Monday, August 29, 2011


1.  To 10 year old Me: "You're wrong.  I know it doesn't seem like it today, but things will be okay again.  And you will be happy again. And you will one day look back at today, and see how it shaped you into who will be... and in good ways."

2.  To 24 year old Me: "Don't sell it.  You're a busy mom to three very small children.  You don't have time to practice, and it costs money you don't currently possess to fix it.  But someday, you will look back and kinda wish you still had your flute."

3.  To 8 year old Me: "Tell Mom it was your fault.  Do it now, get it over with.  Save yourself 8 years of guilt. She knows, anyway."

4.  To 22 year old Me: "Don't be in such a hurry to get to the next phase. Enjoy what you have while you have it.  It flees so quickly."

5.  To 18 year old Me: "Just go home. You don't belong here and you are lost.  Wait and start over next year.  But wait at home where you aren't alone."

6. To 14 year old Me (and 15 year old Me, and 16 year old Me, and 17 year old Me): "Be nicer to your dad.  He's not really trying to ruin your life."

7.  To 33 year old Me: "Pay attention to manipulation. It comes in many forms and you are blind to most of them."

8. To Me at just about every age: "Enjoy where you are. Dream, hope, plan for the future, yes.  But enjoy where you are right now."

9. To 15 year old Me: "Umm, you know that Mom doesn't really buy that it's cooler a block away, right?"

10. To Yesterday Me: "Don't let who you think you are expected to be become who you think you must be.  Be who you are.  Nothing more, nothing less."

Saturday, August 20, 2011


"Change isn't one simple choice. It's a process of a series of steps."

My daughter came home from camp a couple weeks ago with this little tidbit in her notes. I think that, more than anything, it gives me hope.

Sometimes I wish I was a different sort of person... the kind of person who could quit habits without struggling every moment.  The kind of person who could decide to make a change, and then have that change be easy to carry out.  The kind of person who doesn't backslide quite so much.

But, the truth is I'm not that kind of person.  I'm the kind of person that fights tooth and nail to stop doing what I don't want to do, but can't seem to help.  I'm the kind of person who can't quite master "I'm never going to do this again" but instead sets a somewhat less lofty goal of "I'm not going to do this... today," and sometimes finds even that a hard thing to accomplish.  I'm the kind of person who seems to celebrate every step of success with half a step of backsliding.  Sure, it's still overall progress, but my gosh, it's slow going.

So, yes, sometimes I wish I could be that person who decides to make a change, and makes it *snap* like that. If that is you, I look at you with envy, yes I do. I envy your commitment, your resolve, your determination, your ability to simply do what must be done.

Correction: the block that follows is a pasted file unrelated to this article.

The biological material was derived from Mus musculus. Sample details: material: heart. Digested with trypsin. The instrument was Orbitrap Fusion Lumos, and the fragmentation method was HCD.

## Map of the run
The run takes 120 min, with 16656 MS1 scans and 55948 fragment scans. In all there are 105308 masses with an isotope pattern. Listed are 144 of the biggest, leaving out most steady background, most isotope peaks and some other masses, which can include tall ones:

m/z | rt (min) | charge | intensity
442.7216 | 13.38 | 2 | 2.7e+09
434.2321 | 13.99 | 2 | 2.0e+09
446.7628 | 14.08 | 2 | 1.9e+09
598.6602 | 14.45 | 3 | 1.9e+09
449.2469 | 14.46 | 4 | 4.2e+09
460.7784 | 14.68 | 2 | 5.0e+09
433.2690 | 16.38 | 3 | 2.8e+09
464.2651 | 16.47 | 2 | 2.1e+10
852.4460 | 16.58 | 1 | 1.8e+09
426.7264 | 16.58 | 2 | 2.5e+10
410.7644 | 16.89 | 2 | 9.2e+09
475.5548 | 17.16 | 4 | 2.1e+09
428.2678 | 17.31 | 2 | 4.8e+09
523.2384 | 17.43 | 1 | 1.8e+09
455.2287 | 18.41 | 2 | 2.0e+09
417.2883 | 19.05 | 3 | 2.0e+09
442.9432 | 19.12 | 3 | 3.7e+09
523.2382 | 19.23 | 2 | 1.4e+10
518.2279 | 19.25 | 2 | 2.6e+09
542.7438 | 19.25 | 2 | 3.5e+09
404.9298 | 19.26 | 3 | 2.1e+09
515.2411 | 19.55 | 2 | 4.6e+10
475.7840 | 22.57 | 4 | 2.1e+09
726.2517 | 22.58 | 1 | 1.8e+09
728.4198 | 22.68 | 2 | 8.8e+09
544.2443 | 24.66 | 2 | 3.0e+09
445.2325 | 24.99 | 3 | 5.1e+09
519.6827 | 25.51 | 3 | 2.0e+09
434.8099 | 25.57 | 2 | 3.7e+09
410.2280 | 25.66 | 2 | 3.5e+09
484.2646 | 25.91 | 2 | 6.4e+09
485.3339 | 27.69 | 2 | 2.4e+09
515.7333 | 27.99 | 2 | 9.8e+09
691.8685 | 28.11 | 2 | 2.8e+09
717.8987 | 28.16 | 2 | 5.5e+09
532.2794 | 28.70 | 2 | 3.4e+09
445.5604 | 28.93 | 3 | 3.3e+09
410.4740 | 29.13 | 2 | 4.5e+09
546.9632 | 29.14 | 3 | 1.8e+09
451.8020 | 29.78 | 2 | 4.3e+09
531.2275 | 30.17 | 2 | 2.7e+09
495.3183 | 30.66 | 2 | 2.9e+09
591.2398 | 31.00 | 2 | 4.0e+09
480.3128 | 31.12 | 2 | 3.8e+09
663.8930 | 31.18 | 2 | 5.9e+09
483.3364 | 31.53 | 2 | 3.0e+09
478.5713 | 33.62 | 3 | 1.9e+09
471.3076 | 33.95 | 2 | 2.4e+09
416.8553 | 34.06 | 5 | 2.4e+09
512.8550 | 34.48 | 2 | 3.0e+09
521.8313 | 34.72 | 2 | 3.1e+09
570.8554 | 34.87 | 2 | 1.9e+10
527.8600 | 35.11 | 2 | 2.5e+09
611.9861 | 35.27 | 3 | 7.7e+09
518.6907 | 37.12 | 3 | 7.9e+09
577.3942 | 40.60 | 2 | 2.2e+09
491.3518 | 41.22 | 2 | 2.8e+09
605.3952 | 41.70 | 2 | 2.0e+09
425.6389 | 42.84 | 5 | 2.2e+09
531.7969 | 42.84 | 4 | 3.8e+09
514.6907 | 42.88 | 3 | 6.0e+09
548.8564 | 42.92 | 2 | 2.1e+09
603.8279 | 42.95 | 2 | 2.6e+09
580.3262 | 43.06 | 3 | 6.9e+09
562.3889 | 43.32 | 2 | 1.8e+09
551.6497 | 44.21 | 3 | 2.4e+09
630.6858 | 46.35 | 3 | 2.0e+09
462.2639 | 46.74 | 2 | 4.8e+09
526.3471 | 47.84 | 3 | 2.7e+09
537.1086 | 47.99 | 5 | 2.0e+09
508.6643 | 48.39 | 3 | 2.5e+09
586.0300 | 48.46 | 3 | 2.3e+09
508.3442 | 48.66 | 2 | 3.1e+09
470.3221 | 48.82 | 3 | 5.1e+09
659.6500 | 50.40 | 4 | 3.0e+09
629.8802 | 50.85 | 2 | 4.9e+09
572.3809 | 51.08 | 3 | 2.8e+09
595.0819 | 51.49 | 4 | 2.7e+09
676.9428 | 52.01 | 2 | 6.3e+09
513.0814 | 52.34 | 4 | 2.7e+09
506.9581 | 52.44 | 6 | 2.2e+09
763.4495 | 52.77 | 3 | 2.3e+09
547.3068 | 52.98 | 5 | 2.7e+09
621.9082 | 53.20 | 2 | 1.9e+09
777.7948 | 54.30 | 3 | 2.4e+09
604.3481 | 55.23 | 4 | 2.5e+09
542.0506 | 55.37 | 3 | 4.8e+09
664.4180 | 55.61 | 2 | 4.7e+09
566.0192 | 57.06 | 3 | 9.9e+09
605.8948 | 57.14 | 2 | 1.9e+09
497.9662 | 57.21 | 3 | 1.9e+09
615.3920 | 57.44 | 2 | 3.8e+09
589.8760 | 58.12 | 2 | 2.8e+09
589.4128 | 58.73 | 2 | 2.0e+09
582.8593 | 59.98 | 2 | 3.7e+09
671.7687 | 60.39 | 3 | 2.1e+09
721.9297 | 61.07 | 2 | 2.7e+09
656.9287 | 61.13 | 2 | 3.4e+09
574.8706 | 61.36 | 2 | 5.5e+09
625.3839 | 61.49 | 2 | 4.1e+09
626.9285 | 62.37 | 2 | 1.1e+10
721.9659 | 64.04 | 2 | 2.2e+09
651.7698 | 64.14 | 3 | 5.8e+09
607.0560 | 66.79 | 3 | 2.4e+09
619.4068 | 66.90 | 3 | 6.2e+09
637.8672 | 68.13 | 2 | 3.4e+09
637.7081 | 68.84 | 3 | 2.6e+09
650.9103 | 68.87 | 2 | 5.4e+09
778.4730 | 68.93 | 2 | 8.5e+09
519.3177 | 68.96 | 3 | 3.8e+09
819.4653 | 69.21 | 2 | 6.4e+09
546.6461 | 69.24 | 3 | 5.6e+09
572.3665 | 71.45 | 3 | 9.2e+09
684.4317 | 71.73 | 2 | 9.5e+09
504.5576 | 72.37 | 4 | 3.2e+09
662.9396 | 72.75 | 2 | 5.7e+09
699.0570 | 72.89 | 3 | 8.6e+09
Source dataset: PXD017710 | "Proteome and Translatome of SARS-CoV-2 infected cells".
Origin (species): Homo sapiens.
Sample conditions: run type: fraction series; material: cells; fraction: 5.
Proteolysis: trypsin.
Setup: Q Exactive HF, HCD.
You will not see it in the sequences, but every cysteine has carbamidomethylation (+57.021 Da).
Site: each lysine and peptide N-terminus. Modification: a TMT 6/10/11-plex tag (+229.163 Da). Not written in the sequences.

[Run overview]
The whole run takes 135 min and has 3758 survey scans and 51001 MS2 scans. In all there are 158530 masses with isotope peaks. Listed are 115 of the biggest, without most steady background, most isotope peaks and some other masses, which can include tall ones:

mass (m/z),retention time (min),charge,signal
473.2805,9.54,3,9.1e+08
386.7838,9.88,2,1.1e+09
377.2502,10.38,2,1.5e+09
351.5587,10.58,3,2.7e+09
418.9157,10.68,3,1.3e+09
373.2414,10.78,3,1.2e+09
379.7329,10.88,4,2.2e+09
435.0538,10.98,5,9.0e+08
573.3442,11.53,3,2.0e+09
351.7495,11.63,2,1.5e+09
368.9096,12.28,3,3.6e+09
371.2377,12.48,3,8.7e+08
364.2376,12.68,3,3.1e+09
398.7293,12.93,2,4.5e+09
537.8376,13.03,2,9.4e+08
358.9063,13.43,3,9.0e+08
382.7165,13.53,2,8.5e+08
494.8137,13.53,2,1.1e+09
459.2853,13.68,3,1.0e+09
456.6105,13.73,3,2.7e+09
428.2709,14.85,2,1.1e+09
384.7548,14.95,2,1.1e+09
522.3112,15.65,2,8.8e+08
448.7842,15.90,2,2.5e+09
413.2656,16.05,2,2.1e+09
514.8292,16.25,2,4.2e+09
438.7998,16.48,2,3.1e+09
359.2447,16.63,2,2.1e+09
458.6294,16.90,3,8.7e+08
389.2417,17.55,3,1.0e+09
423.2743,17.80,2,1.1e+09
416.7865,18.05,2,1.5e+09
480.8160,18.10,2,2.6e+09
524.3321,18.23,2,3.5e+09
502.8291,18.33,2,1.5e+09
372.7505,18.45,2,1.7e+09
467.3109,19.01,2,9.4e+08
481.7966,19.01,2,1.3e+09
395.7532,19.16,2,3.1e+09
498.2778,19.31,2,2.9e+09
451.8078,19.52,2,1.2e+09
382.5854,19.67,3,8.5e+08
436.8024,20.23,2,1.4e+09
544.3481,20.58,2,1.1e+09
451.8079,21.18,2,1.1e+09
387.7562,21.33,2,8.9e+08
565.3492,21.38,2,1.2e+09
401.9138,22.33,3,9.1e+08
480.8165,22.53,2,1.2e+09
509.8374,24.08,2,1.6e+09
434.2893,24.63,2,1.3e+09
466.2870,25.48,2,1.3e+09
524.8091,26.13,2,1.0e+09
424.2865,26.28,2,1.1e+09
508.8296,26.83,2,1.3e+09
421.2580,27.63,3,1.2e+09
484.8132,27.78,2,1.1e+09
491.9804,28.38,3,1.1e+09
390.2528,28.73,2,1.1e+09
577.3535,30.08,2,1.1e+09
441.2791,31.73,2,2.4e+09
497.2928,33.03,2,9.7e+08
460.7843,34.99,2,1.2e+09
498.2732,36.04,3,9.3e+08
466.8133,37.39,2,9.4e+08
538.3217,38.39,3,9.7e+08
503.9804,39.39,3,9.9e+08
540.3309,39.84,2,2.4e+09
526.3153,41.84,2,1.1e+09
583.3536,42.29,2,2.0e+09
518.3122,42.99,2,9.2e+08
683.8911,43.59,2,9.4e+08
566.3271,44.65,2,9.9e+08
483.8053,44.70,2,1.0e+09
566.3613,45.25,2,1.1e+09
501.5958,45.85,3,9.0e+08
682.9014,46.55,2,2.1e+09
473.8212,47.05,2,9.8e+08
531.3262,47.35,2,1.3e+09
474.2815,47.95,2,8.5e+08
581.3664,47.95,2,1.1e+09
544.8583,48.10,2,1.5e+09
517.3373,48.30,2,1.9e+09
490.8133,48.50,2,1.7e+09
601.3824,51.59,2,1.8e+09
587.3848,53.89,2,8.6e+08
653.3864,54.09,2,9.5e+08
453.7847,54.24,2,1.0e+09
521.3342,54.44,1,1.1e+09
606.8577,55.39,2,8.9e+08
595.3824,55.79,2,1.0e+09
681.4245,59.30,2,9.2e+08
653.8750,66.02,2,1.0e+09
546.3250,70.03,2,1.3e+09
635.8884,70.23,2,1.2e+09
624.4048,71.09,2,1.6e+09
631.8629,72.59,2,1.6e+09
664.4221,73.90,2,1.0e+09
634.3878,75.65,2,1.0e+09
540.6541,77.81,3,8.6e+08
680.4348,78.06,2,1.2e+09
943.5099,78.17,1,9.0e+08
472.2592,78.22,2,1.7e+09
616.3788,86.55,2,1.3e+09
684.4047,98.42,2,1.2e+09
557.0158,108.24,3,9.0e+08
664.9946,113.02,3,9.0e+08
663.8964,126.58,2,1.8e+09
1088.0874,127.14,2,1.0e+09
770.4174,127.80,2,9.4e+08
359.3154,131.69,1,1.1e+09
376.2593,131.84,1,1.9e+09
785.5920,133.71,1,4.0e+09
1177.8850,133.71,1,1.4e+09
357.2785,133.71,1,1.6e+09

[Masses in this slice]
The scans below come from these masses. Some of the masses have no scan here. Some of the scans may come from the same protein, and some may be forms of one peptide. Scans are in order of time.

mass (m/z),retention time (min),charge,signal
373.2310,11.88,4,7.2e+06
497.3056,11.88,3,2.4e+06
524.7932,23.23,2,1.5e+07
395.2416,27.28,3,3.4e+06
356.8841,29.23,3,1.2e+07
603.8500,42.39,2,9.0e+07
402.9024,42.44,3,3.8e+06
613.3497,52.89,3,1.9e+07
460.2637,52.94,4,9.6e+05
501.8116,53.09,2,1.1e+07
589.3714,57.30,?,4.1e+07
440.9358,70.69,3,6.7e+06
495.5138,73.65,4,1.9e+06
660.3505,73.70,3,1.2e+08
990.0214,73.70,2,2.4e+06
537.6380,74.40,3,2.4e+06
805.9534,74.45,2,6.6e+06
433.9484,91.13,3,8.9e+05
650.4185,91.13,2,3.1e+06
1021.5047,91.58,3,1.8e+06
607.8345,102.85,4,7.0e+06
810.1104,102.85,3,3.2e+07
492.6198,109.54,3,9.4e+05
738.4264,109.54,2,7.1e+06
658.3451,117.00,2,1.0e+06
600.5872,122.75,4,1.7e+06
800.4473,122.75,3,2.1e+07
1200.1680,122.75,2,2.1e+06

But, I think I recognize that there is something to be gained in being the person who fights desperately for every win, too... and even for every loss. There is something to be learned in taking small steps, learning to accept small victories.  Even in learning to accept the mini-defeats, but also in learning not to let the mini-defeats beat YOU.

Maybe I'll never be the person who can change easily.  But I can be the person that grows in wisdom and character with every mini-change along the journey.

Sunday, July 24, 2011


This is going to be a long one, folks.  And to save you time, it's also going to revolve heavily around that PBS Celtic group I like.  So, if you're not interested in them, come back tomorrow and I'll have something different!  :)

To some of you, I'm just going to apologize now.  I've waited a few months to write what I'm about to say. I was never sure if there would be a right time to tell it, and I'm not really sure if now is the right time to tell it, either. I know it might make you mad at me or just sad. I know where your love lies.  And, to be honest, it makes me sad, too. This is my story.  I do not claim impartiality and I'm not asking anyone to feel the same way I do.  I'm just asking to be able to tell it, and hope that you can understand.

I've been a fan for a very very long time, part of that early set of old pubbers.  I say that not to set ourselves apart (the dichotomy between fan sets makes me just a trifle insane... you buy merchandise of any kind, you're a fan, end of story), but just to illustrate that I've had a lot of time to care. I care that George spends so much time away from his wife and daughter. I care whether Paul has a successful first solo tour or not.  I care how Damian does on The Glee Project.  I care that Keith's CD has been "about to be released" for an obscene number of moons. And I care that Ryan has apparently lost his mind.